Home School Management How to Effectively Reach and Teach Black Students – TEACH Magazine

How to Effectively Reach and Teach Black Students – TEACH Magazine


Originally published June 2024

By Nicole Barton-Spencer

I have been a public school counselor for 18 years, and during that time I’ve worked in every type of environment. My current position is at a middle school of around 1,700 students, where African American students make up almost 12 percent of the population.

In this role, I primarily address and have been trusted with the task of helping Black students (and white/Caucasian teachers) navigate the challenges of race and culture. Students want to know how they can have a voice in their diverse community, and teachers, in turn, want to know how to address the personal, educational, and social needs of these students.

For many teachers, the hardest part is connecting with Black students when communications and behaviors are often misinterpreted or lost in translation. In the face of this disconnect, what can be done to successfully reach and teach Black students?

Fostering Acceptance and Understanding

Ever since the 1950s, when the United States shifted to desegregate public schools, there has been a perplexed dynamic about how to effectively accommodate and educate the Black child. Some of the most troubling questions and concerns are centered around culture. How to incorporate “traditional” societal norms with present day ideals of the Black family, and how to intertwine values that are not always aligned with a “white society.” A society that often believes in what can be referred to as the “white is right” mentality: that values and conventions are commonly shared among both races, which is not necessarily the case.

I think it’s important to understand that socially, Black people are by far one of the most linguistically woven people. This dates back to slavery where code words were created and used to communicate between one another to avoid persecution. We (Black folks) have an alternate set of words for every aspect of our experiences. This is something that evolves with each generation. Words and meanings change, styles change, and how we interact with others outside our races changes as well.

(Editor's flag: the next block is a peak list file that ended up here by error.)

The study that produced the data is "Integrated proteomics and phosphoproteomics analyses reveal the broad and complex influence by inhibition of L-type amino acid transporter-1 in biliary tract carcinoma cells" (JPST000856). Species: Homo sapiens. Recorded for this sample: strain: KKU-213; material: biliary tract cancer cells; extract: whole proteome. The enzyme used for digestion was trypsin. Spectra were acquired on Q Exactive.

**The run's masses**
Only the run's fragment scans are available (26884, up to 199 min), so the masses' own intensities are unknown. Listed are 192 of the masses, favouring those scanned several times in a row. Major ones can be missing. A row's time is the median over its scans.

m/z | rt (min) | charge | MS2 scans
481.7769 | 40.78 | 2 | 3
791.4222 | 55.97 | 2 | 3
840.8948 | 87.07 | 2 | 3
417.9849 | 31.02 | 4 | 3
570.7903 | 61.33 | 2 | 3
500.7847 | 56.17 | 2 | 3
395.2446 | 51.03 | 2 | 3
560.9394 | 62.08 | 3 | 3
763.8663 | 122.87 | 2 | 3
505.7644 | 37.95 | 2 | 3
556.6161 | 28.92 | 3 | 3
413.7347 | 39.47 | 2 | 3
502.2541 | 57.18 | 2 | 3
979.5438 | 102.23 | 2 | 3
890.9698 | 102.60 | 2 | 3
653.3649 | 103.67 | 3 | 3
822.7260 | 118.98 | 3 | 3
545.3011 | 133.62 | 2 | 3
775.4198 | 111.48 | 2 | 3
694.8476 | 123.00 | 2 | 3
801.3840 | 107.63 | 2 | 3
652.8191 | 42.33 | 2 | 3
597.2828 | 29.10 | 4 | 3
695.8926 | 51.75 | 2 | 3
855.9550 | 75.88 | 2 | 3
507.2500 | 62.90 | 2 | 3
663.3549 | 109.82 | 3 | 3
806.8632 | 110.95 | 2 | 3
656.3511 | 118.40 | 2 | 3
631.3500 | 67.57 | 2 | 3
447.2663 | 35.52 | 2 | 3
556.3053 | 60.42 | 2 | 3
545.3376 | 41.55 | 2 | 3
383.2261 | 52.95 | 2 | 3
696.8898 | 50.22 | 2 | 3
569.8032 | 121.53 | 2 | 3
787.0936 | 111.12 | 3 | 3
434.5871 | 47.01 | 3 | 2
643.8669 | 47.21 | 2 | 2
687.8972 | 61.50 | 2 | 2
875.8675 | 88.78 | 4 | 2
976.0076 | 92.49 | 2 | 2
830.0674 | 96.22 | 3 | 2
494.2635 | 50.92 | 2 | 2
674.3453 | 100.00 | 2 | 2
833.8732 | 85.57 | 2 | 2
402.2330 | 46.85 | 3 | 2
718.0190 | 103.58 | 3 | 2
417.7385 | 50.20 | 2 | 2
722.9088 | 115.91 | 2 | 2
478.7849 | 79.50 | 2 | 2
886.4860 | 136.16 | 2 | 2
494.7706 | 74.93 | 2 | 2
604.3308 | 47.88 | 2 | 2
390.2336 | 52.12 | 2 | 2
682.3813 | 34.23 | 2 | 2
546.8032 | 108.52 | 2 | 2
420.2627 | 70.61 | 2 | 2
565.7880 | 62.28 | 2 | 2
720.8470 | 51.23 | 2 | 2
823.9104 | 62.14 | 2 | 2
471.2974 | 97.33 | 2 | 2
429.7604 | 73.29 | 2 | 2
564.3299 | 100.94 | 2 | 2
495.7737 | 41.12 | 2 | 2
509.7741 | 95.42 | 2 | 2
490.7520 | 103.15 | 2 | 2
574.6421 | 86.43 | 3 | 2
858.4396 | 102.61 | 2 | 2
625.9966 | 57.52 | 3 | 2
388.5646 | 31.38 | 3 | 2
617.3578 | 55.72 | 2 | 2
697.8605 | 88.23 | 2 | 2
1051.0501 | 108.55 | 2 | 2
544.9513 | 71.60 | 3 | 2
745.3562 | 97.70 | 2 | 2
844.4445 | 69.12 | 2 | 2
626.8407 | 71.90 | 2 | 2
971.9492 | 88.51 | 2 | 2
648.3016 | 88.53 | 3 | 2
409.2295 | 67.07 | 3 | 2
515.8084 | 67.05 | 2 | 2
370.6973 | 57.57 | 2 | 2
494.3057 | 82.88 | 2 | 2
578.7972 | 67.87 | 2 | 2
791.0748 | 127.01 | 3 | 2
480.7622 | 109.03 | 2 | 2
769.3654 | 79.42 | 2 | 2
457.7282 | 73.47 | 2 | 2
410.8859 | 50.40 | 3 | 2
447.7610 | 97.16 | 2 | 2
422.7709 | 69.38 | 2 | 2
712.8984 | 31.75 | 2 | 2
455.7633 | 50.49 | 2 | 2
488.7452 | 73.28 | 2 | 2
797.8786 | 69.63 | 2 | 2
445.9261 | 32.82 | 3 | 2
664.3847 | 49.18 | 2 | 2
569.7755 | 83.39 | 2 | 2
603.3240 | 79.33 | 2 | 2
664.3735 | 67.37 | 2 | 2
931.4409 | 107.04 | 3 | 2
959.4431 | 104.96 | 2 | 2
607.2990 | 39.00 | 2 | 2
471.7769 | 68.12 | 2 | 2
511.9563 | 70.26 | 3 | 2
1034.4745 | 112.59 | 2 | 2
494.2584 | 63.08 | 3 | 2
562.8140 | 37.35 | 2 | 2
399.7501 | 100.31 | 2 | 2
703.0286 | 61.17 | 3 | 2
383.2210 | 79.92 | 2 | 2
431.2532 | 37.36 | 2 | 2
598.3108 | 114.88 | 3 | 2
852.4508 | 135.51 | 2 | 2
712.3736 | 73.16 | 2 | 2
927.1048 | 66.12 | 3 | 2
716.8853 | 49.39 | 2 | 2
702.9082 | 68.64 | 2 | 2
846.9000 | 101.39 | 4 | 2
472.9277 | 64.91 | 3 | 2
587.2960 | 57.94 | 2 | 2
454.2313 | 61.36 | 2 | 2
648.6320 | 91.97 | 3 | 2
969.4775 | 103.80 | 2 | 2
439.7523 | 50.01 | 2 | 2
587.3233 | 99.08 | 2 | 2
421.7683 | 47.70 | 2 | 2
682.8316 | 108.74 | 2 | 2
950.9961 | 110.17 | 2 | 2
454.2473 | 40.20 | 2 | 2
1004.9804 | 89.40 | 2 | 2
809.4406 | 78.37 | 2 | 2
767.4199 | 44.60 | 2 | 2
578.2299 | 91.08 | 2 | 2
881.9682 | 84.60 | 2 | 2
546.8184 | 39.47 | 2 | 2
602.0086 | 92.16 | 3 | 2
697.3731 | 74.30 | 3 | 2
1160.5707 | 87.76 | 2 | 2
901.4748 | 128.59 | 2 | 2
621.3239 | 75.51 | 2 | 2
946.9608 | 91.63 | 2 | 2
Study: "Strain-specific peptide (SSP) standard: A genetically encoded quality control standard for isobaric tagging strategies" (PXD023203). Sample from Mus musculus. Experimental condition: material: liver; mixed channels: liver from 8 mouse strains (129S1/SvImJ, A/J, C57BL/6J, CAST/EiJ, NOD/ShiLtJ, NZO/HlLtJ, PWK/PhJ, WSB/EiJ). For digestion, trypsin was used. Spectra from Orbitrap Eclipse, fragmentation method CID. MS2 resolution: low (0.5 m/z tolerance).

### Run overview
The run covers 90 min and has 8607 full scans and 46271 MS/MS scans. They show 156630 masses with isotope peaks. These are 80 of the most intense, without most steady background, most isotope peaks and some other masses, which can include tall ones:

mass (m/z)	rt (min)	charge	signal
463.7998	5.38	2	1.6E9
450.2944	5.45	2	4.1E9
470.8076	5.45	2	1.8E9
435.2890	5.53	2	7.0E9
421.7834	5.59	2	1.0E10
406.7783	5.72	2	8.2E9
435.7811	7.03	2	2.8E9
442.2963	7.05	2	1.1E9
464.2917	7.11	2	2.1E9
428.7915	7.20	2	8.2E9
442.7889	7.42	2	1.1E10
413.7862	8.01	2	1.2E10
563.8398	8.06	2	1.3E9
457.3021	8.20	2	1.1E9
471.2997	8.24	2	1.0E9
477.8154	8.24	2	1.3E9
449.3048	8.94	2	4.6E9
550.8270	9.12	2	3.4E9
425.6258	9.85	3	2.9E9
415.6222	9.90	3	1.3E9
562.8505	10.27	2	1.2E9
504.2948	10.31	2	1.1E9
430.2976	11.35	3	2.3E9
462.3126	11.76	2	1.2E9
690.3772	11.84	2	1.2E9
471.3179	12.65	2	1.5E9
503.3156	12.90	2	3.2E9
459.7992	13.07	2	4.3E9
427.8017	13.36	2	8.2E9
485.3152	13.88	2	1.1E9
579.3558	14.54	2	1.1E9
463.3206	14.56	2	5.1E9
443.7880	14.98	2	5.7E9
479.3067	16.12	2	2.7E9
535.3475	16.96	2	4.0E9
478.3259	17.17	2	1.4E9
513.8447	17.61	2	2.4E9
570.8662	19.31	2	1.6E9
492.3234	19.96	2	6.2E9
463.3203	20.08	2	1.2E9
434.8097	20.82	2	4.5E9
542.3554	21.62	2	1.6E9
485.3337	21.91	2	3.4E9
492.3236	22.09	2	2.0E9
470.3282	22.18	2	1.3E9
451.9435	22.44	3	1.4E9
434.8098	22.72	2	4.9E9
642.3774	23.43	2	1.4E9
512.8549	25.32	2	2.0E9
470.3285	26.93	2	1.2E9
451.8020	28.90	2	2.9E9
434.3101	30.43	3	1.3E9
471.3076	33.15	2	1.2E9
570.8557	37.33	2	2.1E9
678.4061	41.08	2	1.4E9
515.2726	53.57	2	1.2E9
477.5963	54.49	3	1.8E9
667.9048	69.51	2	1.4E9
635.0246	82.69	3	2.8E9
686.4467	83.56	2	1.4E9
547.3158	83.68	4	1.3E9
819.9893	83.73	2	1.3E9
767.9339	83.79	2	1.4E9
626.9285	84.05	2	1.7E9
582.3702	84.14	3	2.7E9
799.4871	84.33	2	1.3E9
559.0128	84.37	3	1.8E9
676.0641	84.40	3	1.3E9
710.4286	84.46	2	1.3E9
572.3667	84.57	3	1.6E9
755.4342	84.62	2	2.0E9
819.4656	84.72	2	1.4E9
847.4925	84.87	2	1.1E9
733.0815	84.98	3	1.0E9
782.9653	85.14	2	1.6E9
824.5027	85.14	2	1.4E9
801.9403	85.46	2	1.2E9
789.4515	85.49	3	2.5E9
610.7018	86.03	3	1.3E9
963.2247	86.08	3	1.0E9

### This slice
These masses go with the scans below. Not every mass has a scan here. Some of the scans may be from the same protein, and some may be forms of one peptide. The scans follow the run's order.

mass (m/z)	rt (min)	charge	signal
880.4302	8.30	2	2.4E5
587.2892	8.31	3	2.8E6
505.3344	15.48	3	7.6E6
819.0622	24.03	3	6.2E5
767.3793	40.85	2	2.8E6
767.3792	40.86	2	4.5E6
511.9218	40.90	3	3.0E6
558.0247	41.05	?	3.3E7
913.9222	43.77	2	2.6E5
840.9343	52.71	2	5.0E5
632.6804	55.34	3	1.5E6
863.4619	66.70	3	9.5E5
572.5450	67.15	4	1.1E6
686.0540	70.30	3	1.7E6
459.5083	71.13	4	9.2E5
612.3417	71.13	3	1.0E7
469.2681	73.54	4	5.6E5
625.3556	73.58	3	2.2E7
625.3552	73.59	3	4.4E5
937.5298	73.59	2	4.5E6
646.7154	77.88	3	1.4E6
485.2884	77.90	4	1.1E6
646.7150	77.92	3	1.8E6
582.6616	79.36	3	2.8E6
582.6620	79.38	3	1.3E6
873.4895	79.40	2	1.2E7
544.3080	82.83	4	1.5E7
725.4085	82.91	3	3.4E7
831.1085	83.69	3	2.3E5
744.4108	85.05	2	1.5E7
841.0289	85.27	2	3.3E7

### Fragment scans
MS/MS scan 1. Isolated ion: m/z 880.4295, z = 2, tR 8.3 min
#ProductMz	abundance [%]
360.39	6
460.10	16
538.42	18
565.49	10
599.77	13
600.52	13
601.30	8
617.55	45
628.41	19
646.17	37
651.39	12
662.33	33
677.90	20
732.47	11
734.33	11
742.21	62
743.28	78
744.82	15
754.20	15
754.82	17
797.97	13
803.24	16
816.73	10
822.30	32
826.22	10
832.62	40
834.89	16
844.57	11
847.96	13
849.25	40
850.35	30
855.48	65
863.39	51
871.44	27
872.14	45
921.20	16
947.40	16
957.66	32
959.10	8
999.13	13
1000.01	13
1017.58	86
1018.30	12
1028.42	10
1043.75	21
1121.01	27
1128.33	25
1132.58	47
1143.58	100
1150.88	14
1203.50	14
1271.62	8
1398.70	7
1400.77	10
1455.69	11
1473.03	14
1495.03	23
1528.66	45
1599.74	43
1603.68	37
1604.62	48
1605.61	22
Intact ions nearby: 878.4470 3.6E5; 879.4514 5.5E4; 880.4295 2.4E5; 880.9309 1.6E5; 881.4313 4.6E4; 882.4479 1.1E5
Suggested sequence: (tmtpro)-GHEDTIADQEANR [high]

Culturally, we parent differently, we articulate differently, and the family’s expectation is different. There is no place on earth that we can’t connect—regardless of our predominant geographical location, we all share similar life experiences. We are oriented differently, which lends itself to our social constructs. Black culture often sets the tone for many of society’s present-day trends in fashion, music, and language/slang. And in Black culture, education is regarded as a valuable tool, but it does not define who we are. 

In thinking back to accounts of my own parents’ journeys as children who experienced segregation, I can’t help but recall stories of how their teachers who looked like them, resided in their neighborhoods, knew their parents, and taught all the children in their families fostered more acceptance and understanding. This is hardly a surprise; surely someone who shares all the same attributes as you would have an easier time relating and connecting with you.

However, in my own experience as a Black counselor in an educational setting, I am tasked with the unspoken responsibility of “handling” Black children. I also have many conversations with my white counterparts who come to me for guidance on how to “deal with” Black students and parents. “What do we say? What do we not say? How do we handle Black attitudes when a parent or student doesn’t like what we say? How do we appear not be racist even though we truly aren’t? Why do Black students respond the way they do to conflict?”